Esfir used university to go from minimum wage to secure & stable employment

Meet Esfir

  • Early 30’s

  • Immigrated to Canada from Iran with her husband when she was 23 years old

  • Education in chemistry & engineering, education and HR

  • Works in the banking sector

  • Student debt of $55,000

  • Income of $45,000 to $65,000

Esfir came to Canada, driven by the desire for a career where, her contributions would be valued based on their merit and as equal to those of her male colleagues. She was frustrated that as a woman, she didn’t get meaningful opportunities at work.  “They didn’t see me as a professional… I didn’t have equity and no matter how good I was, I couldn’t get any higher”.

Esfir grew up in Iran within an upper-middle class family.  Valuing education, Esfir pursued her undergraduate degree in chemistry / engineering and then a second degree in English as a second language.   Upon completing school she ended up working in a bank full time and teaching English part time.  She met Farrokh, an IT professional; they married and bought an apartment back home.  They were financially comfortable. 

In 2010, at the age of 23, Esfir and her Farrokh decided to move to Canada.  Her vision had evolved; she dreamed of being in a leadership position, of transitioning to HR and of starting a family.

They came to Canada with what they thought was enough money to last 6 months.  With the currency exchange and the costs of getting settled, they realized they had significantly less than expected. Esfir also realized how difficult it was to find a job in one’s field.  Worried about the costs of living, she applied for and was able to secure a minimum wage retail job at HBC within 10 days of arriving.  Farrokh had a more difficult time.  His English was not as strong as hers and so it took him 3 months to find a minimum wage job at Future Shop, which he would later lose when they were sold to Best Buy.

Looking back, Esfir’s strategy (in addition to hard work) was to 1) look for ways to move up within her job in order to increase her Canadian experience, 2) secure additional education in HR where she wanted to direct her career and 3) network and engage others in her journey.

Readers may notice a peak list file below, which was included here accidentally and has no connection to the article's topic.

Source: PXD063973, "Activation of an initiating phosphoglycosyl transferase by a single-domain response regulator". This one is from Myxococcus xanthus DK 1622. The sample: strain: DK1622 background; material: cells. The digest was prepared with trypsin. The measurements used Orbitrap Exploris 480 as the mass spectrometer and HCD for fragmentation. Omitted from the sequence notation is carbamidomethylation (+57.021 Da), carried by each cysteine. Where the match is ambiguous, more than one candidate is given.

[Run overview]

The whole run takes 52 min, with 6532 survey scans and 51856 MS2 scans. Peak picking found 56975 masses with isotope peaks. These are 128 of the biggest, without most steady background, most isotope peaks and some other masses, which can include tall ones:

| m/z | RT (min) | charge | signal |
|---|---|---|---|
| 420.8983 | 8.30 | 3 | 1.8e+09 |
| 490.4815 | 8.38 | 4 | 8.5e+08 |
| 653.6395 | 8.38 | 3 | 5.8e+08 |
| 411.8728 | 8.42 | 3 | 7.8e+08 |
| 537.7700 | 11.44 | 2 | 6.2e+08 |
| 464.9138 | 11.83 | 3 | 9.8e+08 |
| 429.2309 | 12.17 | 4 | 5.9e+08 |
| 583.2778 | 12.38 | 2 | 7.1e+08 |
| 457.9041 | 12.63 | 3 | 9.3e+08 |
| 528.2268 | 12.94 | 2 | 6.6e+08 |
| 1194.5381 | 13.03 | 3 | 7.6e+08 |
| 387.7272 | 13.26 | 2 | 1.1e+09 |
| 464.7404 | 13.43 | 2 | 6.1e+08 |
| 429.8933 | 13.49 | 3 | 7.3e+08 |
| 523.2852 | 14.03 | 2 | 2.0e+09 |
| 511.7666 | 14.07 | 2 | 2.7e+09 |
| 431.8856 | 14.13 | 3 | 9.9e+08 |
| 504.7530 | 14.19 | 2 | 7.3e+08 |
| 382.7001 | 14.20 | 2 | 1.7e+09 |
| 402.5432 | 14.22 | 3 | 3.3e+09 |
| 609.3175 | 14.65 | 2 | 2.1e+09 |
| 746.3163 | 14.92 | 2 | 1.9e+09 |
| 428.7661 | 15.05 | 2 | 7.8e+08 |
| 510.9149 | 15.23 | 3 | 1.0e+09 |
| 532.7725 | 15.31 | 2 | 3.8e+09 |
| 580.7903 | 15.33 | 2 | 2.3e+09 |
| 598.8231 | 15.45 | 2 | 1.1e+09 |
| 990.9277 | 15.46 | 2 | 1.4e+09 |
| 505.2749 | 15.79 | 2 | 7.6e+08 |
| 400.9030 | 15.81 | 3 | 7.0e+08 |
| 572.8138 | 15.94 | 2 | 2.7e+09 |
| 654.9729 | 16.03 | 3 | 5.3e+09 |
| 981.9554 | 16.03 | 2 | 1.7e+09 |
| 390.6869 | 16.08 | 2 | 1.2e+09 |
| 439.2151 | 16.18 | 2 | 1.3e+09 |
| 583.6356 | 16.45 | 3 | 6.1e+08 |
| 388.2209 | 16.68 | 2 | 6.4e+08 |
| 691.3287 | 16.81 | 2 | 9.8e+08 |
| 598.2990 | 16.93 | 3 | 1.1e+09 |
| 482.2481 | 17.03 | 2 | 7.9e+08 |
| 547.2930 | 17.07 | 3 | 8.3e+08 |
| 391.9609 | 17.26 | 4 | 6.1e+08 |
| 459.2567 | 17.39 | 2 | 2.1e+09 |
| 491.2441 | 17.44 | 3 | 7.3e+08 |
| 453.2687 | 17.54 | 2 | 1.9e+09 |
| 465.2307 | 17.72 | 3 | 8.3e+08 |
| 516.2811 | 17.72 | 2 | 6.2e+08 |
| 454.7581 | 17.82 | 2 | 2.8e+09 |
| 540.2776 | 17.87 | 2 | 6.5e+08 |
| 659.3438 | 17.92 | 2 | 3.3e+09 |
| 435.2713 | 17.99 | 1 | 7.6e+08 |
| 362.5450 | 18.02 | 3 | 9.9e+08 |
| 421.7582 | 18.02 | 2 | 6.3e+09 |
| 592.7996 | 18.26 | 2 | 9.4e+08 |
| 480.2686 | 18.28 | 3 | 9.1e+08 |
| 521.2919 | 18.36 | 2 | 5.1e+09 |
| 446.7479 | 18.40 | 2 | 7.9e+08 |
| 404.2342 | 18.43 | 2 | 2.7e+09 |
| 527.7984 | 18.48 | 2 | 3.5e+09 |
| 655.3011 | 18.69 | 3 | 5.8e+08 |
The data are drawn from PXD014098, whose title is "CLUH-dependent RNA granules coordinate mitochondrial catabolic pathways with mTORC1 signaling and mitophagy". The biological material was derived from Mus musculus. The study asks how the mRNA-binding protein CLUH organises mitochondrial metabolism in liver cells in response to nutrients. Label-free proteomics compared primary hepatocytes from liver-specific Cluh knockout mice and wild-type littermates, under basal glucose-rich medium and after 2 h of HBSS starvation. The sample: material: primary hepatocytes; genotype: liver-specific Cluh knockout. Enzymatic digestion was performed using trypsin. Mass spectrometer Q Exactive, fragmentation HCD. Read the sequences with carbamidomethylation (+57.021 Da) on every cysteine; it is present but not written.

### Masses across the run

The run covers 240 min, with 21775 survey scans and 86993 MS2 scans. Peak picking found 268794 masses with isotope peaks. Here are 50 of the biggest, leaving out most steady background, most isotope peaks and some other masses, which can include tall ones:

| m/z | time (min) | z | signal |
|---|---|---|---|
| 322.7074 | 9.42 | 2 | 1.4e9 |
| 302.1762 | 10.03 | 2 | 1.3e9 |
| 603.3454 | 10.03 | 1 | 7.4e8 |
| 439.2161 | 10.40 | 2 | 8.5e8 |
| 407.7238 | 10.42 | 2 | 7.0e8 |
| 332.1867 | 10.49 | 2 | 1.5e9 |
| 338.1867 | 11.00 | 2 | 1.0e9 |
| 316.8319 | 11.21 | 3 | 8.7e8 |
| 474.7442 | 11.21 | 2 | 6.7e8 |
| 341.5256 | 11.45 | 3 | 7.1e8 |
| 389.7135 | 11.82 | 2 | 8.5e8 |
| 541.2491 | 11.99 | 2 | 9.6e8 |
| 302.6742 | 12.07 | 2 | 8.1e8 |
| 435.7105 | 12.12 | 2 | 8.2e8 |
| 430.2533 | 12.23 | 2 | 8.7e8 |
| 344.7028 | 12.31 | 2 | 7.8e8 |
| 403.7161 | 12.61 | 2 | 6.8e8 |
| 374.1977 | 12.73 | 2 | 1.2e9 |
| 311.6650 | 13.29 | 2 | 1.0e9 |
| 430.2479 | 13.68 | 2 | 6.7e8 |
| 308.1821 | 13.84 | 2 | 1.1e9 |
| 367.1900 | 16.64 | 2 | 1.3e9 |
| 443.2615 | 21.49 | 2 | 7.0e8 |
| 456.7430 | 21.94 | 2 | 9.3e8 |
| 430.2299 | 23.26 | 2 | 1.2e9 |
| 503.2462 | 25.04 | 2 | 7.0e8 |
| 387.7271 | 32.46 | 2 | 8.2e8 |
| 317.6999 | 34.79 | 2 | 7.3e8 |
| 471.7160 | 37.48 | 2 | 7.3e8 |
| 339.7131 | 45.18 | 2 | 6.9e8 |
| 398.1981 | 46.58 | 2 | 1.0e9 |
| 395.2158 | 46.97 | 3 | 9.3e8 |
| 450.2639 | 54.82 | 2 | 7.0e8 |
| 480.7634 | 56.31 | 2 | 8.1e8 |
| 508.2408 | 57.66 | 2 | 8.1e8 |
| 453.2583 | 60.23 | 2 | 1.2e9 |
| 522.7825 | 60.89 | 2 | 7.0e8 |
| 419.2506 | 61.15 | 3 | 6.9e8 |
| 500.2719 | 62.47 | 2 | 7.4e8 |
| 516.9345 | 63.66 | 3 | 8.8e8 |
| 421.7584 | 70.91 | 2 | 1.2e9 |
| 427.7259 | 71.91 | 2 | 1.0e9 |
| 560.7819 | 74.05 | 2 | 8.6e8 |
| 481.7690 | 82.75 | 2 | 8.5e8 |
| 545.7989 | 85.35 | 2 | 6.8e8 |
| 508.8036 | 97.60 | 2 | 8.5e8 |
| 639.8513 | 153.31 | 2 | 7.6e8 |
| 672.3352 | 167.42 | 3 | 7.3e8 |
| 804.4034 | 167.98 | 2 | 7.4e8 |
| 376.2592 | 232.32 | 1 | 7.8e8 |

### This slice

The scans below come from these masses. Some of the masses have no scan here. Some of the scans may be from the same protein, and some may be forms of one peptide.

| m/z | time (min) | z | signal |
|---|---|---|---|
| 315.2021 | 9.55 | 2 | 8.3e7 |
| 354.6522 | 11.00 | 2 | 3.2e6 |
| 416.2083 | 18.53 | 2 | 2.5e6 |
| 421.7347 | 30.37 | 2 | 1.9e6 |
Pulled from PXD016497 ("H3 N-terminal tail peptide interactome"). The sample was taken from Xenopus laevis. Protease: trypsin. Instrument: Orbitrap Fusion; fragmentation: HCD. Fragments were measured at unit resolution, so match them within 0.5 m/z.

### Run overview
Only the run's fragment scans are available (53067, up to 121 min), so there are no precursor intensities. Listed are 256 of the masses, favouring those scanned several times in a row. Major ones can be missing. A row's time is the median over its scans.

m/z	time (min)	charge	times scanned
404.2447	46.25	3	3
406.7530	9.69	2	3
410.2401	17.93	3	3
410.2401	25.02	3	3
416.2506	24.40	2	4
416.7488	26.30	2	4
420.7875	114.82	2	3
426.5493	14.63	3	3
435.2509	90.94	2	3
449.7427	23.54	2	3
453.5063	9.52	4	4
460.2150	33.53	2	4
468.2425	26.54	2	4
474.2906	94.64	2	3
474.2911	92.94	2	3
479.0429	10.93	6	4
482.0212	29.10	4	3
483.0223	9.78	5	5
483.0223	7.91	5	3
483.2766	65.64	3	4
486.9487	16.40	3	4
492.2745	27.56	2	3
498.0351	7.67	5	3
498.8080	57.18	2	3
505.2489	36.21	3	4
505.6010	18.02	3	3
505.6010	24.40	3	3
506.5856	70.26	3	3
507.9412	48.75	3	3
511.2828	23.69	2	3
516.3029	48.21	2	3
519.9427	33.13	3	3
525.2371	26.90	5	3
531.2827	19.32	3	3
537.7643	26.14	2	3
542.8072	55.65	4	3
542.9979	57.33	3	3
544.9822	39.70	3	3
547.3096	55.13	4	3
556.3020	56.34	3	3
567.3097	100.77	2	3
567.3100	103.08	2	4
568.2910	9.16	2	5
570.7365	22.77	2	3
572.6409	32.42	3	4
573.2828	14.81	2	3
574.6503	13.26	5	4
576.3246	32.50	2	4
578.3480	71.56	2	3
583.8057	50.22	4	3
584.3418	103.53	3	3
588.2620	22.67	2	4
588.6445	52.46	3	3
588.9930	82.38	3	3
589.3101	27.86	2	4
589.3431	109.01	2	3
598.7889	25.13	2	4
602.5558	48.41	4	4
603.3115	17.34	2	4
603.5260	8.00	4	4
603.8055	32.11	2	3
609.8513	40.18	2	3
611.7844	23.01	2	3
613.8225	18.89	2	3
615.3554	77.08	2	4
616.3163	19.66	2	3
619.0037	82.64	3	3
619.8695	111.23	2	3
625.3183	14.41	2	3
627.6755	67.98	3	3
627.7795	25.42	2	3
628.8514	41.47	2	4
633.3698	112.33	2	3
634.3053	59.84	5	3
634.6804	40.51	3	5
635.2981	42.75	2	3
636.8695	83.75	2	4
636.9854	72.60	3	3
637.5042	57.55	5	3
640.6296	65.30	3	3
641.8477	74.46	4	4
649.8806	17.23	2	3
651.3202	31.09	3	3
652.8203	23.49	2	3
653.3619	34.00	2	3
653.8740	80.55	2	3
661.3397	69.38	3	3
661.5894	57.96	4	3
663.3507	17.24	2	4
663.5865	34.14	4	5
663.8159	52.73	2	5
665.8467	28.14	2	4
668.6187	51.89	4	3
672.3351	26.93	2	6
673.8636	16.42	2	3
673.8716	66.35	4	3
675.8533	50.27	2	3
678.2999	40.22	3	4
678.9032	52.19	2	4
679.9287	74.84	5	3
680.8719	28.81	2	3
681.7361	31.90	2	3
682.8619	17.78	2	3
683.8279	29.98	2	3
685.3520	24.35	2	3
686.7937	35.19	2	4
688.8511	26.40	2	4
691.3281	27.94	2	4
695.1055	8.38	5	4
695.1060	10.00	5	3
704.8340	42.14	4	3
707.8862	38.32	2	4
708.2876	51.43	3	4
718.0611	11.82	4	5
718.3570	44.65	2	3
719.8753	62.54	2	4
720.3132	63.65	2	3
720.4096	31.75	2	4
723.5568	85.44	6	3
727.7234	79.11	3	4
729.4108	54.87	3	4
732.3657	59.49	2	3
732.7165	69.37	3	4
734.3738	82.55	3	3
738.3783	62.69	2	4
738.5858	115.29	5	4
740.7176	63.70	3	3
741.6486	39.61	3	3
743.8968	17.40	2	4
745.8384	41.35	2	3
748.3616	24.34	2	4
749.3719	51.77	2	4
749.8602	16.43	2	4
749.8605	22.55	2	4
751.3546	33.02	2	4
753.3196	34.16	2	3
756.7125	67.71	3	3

She started working at HBC in 2010 and 2 years of minimum wage later, Esfir was promoted to a manager within the cosmetics department, managing 5 people and increasing her wage to $18 per Hour. Esfir and Farrokh both wanted to go back to school but it was expensive and they had to wait for a time when they could afford it.  After losing his job, Farrokh took 6 months to find another job but this time it was in his field. Within another year, Esfir was able to move up again to a store manager for a cosmetic brand.  4 years after arriving in Canada, Esfir was earning $50,000-$60,000 and Farrokh was earning in the $60,000-$70,000 range. 

Given the increased stability, Esfir was able to start a post-graduate degree in HR at York University in 2014.  In addition to the financial cost of another degree, Esfir’s education was not fully recognized here and so she had to invest money and time in taking preliminary courses and exams. 

Esfir continued to work full time while pursuing her post-graduate degree.  This is what enabled them to pay for their living costs and her school costs.  In 2015, through a close friend, Esfir heard about an opportunity as a banking advisor at RBC. 

With her experience in the banking industry back home, her Canadian experience managing a retail store and expertise in customer service, she was able to secure a significantly better role with same salary.  She was delighted with this opportunity because the size of the organization and their commitment to investing in people gave her hope.  She could see a pathway to move into HR and grow into a leadership position.